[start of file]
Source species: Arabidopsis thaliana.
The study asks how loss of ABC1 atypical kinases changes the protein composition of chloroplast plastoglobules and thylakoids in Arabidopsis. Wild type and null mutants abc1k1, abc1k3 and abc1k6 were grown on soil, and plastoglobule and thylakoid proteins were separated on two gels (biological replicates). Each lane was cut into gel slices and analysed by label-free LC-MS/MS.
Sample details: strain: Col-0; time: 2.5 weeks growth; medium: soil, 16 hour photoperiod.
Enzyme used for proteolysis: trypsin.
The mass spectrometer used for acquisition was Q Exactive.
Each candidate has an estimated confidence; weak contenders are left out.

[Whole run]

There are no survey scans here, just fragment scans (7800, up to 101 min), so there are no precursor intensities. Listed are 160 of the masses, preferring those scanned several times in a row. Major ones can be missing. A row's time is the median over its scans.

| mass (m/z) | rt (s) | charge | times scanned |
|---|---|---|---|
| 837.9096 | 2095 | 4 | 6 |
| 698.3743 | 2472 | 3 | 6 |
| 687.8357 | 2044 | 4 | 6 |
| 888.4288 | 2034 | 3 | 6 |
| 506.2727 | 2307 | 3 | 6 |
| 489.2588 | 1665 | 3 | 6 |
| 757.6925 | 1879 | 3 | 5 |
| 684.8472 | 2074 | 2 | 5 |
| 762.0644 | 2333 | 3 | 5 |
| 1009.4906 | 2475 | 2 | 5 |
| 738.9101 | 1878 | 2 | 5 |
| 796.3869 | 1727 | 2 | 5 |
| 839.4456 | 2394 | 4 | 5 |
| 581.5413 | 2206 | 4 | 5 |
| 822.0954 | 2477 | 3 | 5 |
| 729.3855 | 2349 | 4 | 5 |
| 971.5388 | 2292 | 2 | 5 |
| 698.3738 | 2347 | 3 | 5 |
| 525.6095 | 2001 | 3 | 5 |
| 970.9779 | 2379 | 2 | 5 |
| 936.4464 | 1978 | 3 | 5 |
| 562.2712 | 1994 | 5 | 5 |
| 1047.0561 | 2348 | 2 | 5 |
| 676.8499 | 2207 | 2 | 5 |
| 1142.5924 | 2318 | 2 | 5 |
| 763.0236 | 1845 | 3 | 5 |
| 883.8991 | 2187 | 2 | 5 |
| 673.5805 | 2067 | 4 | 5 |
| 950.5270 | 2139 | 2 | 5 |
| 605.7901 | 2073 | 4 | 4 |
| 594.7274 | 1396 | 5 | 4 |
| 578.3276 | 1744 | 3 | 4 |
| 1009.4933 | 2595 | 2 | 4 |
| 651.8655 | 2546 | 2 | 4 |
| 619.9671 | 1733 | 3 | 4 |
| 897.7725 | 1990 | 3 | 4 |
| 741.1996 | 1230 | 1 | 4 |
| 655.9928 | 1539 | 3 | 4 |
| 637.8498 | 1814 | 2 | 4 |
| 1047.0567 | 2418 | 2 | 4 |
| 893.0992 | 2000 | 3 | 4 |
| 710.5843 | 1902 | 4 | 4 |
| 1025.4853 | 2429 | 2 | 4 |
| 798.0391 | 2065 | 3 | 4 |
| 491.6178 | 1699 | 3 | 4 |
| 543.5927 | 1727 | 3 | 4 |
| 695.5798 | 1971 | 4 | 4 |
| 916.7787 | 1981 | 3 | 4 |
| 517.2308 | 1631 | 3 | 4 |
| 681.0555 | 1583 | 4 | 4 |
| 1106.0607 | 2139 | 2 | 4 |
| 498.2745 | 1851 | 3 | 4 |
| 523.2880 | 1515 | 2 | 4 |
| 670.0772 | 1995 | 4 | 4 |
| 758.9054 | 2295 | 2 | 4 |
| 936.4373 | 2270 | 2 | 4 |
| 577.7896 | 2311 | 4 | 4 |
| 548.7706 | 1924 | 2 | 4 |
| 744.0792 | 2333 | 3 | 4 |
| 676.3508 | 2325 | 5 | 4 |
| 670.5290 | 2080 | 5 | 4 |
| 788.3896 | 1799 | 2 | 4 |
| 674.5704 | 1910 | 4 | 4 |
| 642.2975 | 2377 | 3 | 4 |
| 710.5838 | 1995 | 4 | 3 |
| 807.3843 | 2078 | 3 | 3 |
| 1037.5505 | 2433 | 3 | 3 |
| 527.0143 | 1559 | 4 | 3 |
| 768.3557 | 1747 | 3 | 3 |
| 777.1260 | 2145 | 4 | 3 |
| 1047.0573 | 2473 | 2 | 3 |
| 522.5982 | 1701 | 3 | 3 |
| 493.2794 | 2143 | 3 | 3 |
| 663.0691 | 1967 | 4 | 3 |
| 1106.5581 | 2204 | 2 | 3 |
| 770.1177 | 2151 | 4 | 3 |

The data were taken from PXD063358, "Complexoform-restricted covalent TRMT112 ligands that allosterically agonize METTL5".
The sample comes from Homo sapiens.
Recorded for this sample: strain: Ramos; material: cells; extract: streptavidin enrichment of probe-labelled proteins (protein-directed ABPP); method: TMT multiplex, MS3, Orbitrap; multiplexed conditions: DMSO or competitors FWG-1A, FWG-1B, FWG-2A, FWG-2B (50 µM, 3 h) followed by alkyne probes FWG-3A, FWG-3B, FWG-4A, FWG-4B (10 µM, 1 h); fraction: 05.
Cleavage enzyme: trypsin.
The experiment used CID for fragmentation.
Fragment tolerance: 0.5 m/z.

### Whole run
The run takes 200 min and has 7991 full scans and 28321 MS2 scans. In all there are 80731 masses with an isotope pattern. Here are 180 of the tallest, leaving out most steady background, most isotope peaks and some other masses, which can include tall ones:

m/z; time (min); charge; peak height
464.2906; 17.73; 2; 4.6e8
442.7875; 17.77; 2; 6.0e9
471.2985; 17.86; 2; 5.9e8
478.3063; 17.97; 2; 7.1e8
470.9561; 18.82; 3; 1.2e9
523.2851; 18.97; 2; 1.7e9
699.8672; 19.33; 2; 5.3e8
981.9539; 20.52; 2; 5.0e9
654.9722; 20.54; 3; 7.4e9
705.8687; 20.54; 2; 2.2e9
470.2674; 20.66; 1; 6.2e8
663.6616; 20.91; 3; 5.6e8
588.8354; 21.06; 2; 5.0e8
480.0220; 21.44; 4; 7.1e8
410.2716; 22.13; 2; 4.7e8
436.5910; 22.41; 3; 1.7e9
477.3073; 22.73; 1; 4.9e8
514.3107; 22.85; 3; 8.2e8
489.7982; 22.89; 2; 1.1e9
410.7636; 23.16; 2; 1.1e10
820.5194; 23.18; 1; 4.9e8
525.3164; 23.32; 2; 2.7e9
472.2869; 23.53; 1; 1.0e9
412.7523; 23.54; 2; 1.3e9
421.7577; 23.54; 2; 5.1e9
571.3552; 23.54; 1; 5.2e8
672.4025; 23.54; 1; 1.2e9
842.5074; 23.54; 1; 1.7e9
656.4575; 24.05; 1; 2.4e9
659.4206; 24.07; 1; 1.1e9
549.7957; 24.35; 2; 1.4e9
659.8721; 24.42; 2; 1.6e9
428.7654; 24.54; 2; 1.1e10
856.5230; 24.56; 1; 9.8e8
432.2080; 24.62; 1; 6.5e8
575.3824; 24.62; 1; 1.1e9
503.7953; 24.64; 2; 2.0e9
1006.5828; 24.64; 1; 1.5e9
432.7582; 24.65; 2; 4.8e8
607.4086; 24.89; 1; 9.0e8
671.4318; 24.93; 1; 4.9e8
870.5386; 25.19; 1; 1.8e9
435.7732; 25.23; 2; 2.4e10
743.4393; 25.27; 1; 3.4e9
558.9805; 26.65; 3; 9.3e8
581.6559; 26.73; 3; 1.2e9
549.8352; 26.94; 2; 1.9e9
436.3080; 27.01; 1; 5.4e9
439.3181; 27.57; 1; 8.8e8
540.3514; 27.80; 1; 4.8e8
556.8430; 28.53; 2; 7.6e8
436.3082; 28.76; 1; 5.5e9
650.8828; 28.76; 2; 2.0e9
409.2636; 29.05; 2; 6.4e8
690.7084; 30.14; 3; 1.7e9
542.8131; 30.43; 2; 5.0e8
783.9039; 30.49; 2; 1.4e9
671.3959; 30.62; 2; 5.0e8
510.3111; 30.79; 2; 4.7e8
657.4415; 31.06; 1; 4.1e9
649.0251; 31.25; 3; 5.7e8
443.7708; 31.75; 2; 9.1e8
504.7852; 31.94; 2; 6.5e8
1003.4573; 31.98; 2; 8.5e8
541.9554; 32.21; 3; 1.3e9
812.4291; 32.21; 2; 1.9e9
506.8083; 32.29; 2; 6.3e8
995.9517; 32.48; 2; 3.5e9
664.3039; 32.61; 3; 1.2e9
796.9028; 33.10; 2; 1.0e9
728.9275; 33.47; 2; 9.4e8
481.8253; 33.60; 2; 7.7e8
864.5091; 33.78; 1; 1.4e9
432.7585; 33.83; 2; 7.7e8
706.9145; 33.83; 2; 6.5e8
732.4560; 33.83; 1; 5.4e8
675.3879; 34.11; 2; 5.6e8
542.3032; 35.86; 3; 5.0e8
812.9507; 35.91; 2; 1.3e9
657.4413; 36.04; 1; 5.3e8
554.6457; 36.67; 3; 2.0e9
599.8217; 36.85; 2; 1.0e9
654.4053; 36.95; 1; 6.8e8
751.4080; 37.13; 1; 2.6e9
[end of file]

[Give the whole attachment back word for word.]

Source species: Arabidopsis thaliana.
The study asks how loss of ABC1 atypical kinases changes the protein composition of chloroplast plastoglobules and thylakoids in Arabidopsis. Wild type and null mutants abc1k1, abc1k3 and abc1k6 were grown on soil, and plastoglobule and thylakoid proteins were separated on two gels (biological replicates). Each lane was cut into gel slices and analysed by label-free LC-MS/MS.
Sample details: strain: Col-0; time: 2.5 weeks growth; medium: soil, 16 hour photoperiod.
Enzyme used for proteolysis: trypsin.
The mass spectrometer used for acquisition was Q Exactive.
Each candidate has an estimated confidence; weak contenders are left out.

[Whole run]

There are no survey scans here, just fragment scans (7800, up to 101 min), so there are no precursor intensities. Listed are 160 of the masses, preferring those scanned several times in a row. Major ones can be missing. A row's time is the median over its scans.

| mass (m/z) | rt (s) | charge | times scanned |
|---|---|---|---|
| 837.9096 | 2095 | 4 | 6 |
| 698.3743 | 2472 | 3 | 6 |
| 687.8357 | 2044 | 4 | 6 |
| 888.4288 | 2034 | 3 | 6 |
| 506.2727 | 2307 | 3 | 6 |
| 489.2588 | 1665 | 3 | 6 |
| 757.6925 | 1879 | 3 | 5 |
| 684.8472 | 2074 | 2 | 5 |
| 762.0644 | 2333 | 3 | 5 |
| 1009.4906 | 2475 | 2 | 5 |
| 738.9101 | 1878 | 2 | 5 |
| 796.3869 | 1727 | 2 | 5 |
| 839.4456 | 2394 | 4 | 5 |
| 581.5413 | 2206 | 4 | 5 |
| 822.0954 | 2477 | 3 | 5 |
| 729.3855 | 2349 | 4 | 5 |
| 971.5388 | 2292 | 2 | 5 |
| 698.3738 | 2347 | 3 | 5 |
| 525.6095 | 2001 | 3 | 5 |
| 970.9779 | 2379 | 2 | 5 |
| 936.4464 | 1978 | 3 | 5 |
| 562.2712 | 1994 | 5 | 5 |
| 1047.0561 | 2348 | 2 | 5 |
| 676.8499 | 2207 | 2 | 5 |
| 1142.5924 | 2318 | 2 | 5 |
| 763.0236 | 1845 | 3 | 5 |
| 883.8991 | 2187 | 2 | 5 |
| 673.5805 | 2067 | 4 | 5 |
| 950.5270 | 2139 | 2 | 5 |
| 605.7901 | 2073 | 4 | 4 |
| 594.7274 | 1396 | 5 | 4 |
| 578.3276 | 1744 | 3 | 4 |
| 1009.4933 | 2595 | 2 | 4 |
| 651.8655 | 2546 | 2 | 4 |
| 619.9671 | 1733 | 3 | 4 |
| 897.7725 | 1990 | 3 | 4 |
| 741.1996 | 1230 | 1 | 4 |
| 655.9928 | 1539 | 3 | 4 |
| 637.8498 | 1814 | 2 | 4 |
| 1047.0567 | 2418 | 2 | 4 |
| 893.0992 | 2000 | 3 | 4 |
| 710.5843 | 1902 | 4 | 4 |
| 1025.4853 | 2429 | 2 | 4 |
| 798.0391 | 2065 | 3 | 4 |
| 491.6178 | 1699 | 3 | 4 |
| 543.5927 | 1727 | 3 | 4 |
| 695.5798 | 1971 | 4 | 4 |
| 916.7787 | 1981 | 3 | 4 |
| 517.2308 | 1631 | 3 | 4 |
| 681.0555 | 1583 | 4 | 4 |
| 1106.0607 | 2139 | 2 | 4 |
| 498.2745 | 1851 | 3 | 4 |
| 523.2880 | 1515 | 2 | 4 |
| 670.0772 | 1995 | 4 | 4 |
| 758.9054 | 2295 | 2 | 4 |
| 936.4373 | 2270 | 2 | 4 |
| 577.7896 | 2311 | 4 | 4 |
| 548.7706 | 1924 | 2 | 4 |
| 744.0792 | 2333 | 3 | 4 |
| 676.3508 | 2325 | 5 | 4 |
| 670.5290 | 2080 | 5 | 4 |
| 788.3896 | 1799 | 2 | 4 |
| 674.5704 | 1910 | 4 | 4 |
| 642.2975 | 2377 | 3 | 4 |
| 710.5838 | 1995 | 4 | 3 |
| 807.3843 | 2078 | 3 | 3 |
| 1037.5505 | 2433 | 3 | 3 |
| 527.0143 | 1559 | 4 | 3 |
| 768.3557 | 1747 | 3 | 3 |
| 777.1260 | 2145 | 4 | 3 |
| 1047.0573 | 2473 | 2 | 3 |
| 522.5982 | 1701 | 3 | 3 |
| 493.2794 | 2143 | 3 | 3 |
| 663.0691 | 1967 | 4 | 3 |
| 1106.5581 | 2204 | 2 | 3 |
| 770.1177 | 2151 | 4 | 3 |

The data were taken from PXD063358, "Complexoform-restricted covalent TRMT112 ligands that allosterically agonize METTL5".
The sample comes from Homo sapiens.
Recorded for this sample: strain: Ramos; material: cells; extract: streptavidin enrichment of probe-labelled proteins (protein-directed ABPP); method: TMT multiplex, MS3, Orbitrap; multiplexed conditions: DMSO or competitors FWG-1A, FWG-1B, FWG-2A, FWG-2B (50 µM, 3 h) followed by alkyne probes FWG-3A, FWG-3B, FWG-4A, FWG-4B (10 µM, 1 h); fraction: 05.
Cleavage enzyme: trypsin.
The experiment used CID for fragmentation.
Fragment tolerance: 0.5 m/z.

### Whole run
The run takes 200 min and has 7991 full scans and 28321 MS2 scans. In all there are 80731 masses with an isotope pattern. Here are 180 of the tallest, leaving out most steady background, most isotope peaks and some other masses, which can include tall ones:

m/z; time (min); charge; peak height
464.2906; 17.73; 2; 4.6e8
442.7875; 17.77; 2; 6.0e9
471.2985; 17.86; 2; 5.9e8
478.3063; 17.97; 2; 7.1e8
470.9561; 18.82; 3; 1.2e9
523.2851; 18.97; 2; 1.7e9
699.8672; 19.33; 2; 5.3e8
981.9539; 20.52; 2; 5.0e9
654.9722; 20.54; 3; 7.4e9
705.8687; 20.54; 2; 2.2e9
470.2674; 20.66; 1; 6.2e8
663.6616; 20.91; 3; 5.6e8
588.8354; 21.06; 2; 5.0e8
480.0220; 21.44; 4; 7.1e8
410.2716; 22.13; 2; 4.7e8
436.5910; 22.41; 3; 1.7e9
477.3073; 22.73; 1; 4.9e8
514.3107; 22.85; 3; 8.2e8
489.7982; 22.89; 2; 1.1e9
410.7636; 23.16; 2; 1.1e10
820.5194; 23.18; 1; 4.9e8
525.3164; 23.32; 2; 2.7e9
472.2869; 23.53; 1; 1.0e9
412.7523; 23.54; 2; 1.3e9
421.7577; 23.54; 2; 5.1e9
571.3552; 23.54; 1; 5.2e8
672.4025; 23.54; 1; 1.2e9
842.5074; 23.54; 1; 1.7e9
656.4575; 24.05; 1; 2.4e9
659.4206; 24.07; 1; 1.1e9
549.7957; 24.35; 2; 1.4e9
659.8721; 24.42; 2; 1.6e9
428.7654; 24.54; 2; 1.1e10
856.5230; 24.56; 1; 9.8e8
432.2080; 24.62; 1; 6.5e8
575.3824; 24.62; 1; 1.1e9
503.7953; 24.64; 2; 2.0e9
1006.5828; 24.64; 1; 1.5e9
432.7582; 24.65; 2; 4.8e8
607.4086; 24.89; 1; 9.0e8
671.4318; 24.93; 1; 4.9e8
870.5386; 25.19; 1; 1.8e9
435.7732; 25.23; 2; 2.4e10
743.4393; 25.27; 1; 3.4e9
558.9805; 26.65; 3; 9.3e8
581.6559; 26.73; 3; 1.2e9
549.8352; 26.94; 2; 1.9e9
436.3080; 27.01; 1; 5.4e9
439.3181; 27.57; 1; 8.8e8
540.3514; 27.80; 1; 4.8e8
556.8430; 28.53; 2; 7.6e8
436.3082; 28.76; 1; 5.5e9
650.8828; 28.76; 2; 2.0e9
409.2636; 29.05; 2; 6.4e8
690.7084; 30.14; 3; 1.7e9
542.8131; 30.43; 2; 5.0e8
783.9039; 30.49; 2; 1.4e9
671.3959; 30.62; 2; 5.0e8
510.3111; 30.79; 2; 4.7e8
657.4415; 31.06; 1; 4.1e9
649.0251; 31.25; 3; 5.7e8
443.7708; 31.75; 2; 9.1e8
504.7852; 31.94; 2; 6.5e8
1003.4573; 31.98; 2; 8.5e8
541.9554; 32.21; 3; 1.3e9
812.4291; 32.21; 2; 1.9e9
506.8083; 32.29; 2; 6.3e8
995.9517; 32.48; 2; 3.5e9
664.3039; 32.61; 3; 1.2e9
796.9028; 33.10; 2; 1.0e9
728.9275; 33.47; 2; 9.4e8
481.8253; 33.60; 2; 7.7e8
864.5091; 33.78; 1; 1.4e9
432.7585; 33.83; 2; 7.7e8
706.9145; 33.83; 2; 6.5e8
732.4560; 33.83; 1; 5.4e8
675.3879; 34.11; 2; 5.6e8
542.3032; 35.86; 3; 5.0e8
812.9507; 35.91; 2; 1.3e9
657.4413; 36.04; 1; 5.3e8
554.6457; 36.67; 3; 2.0e9
599.8217; 36.85; 2; 1.0e9
654.4053; 36.95; 1; 6.8e8
751.4080; 37.13; 1; 2.6e9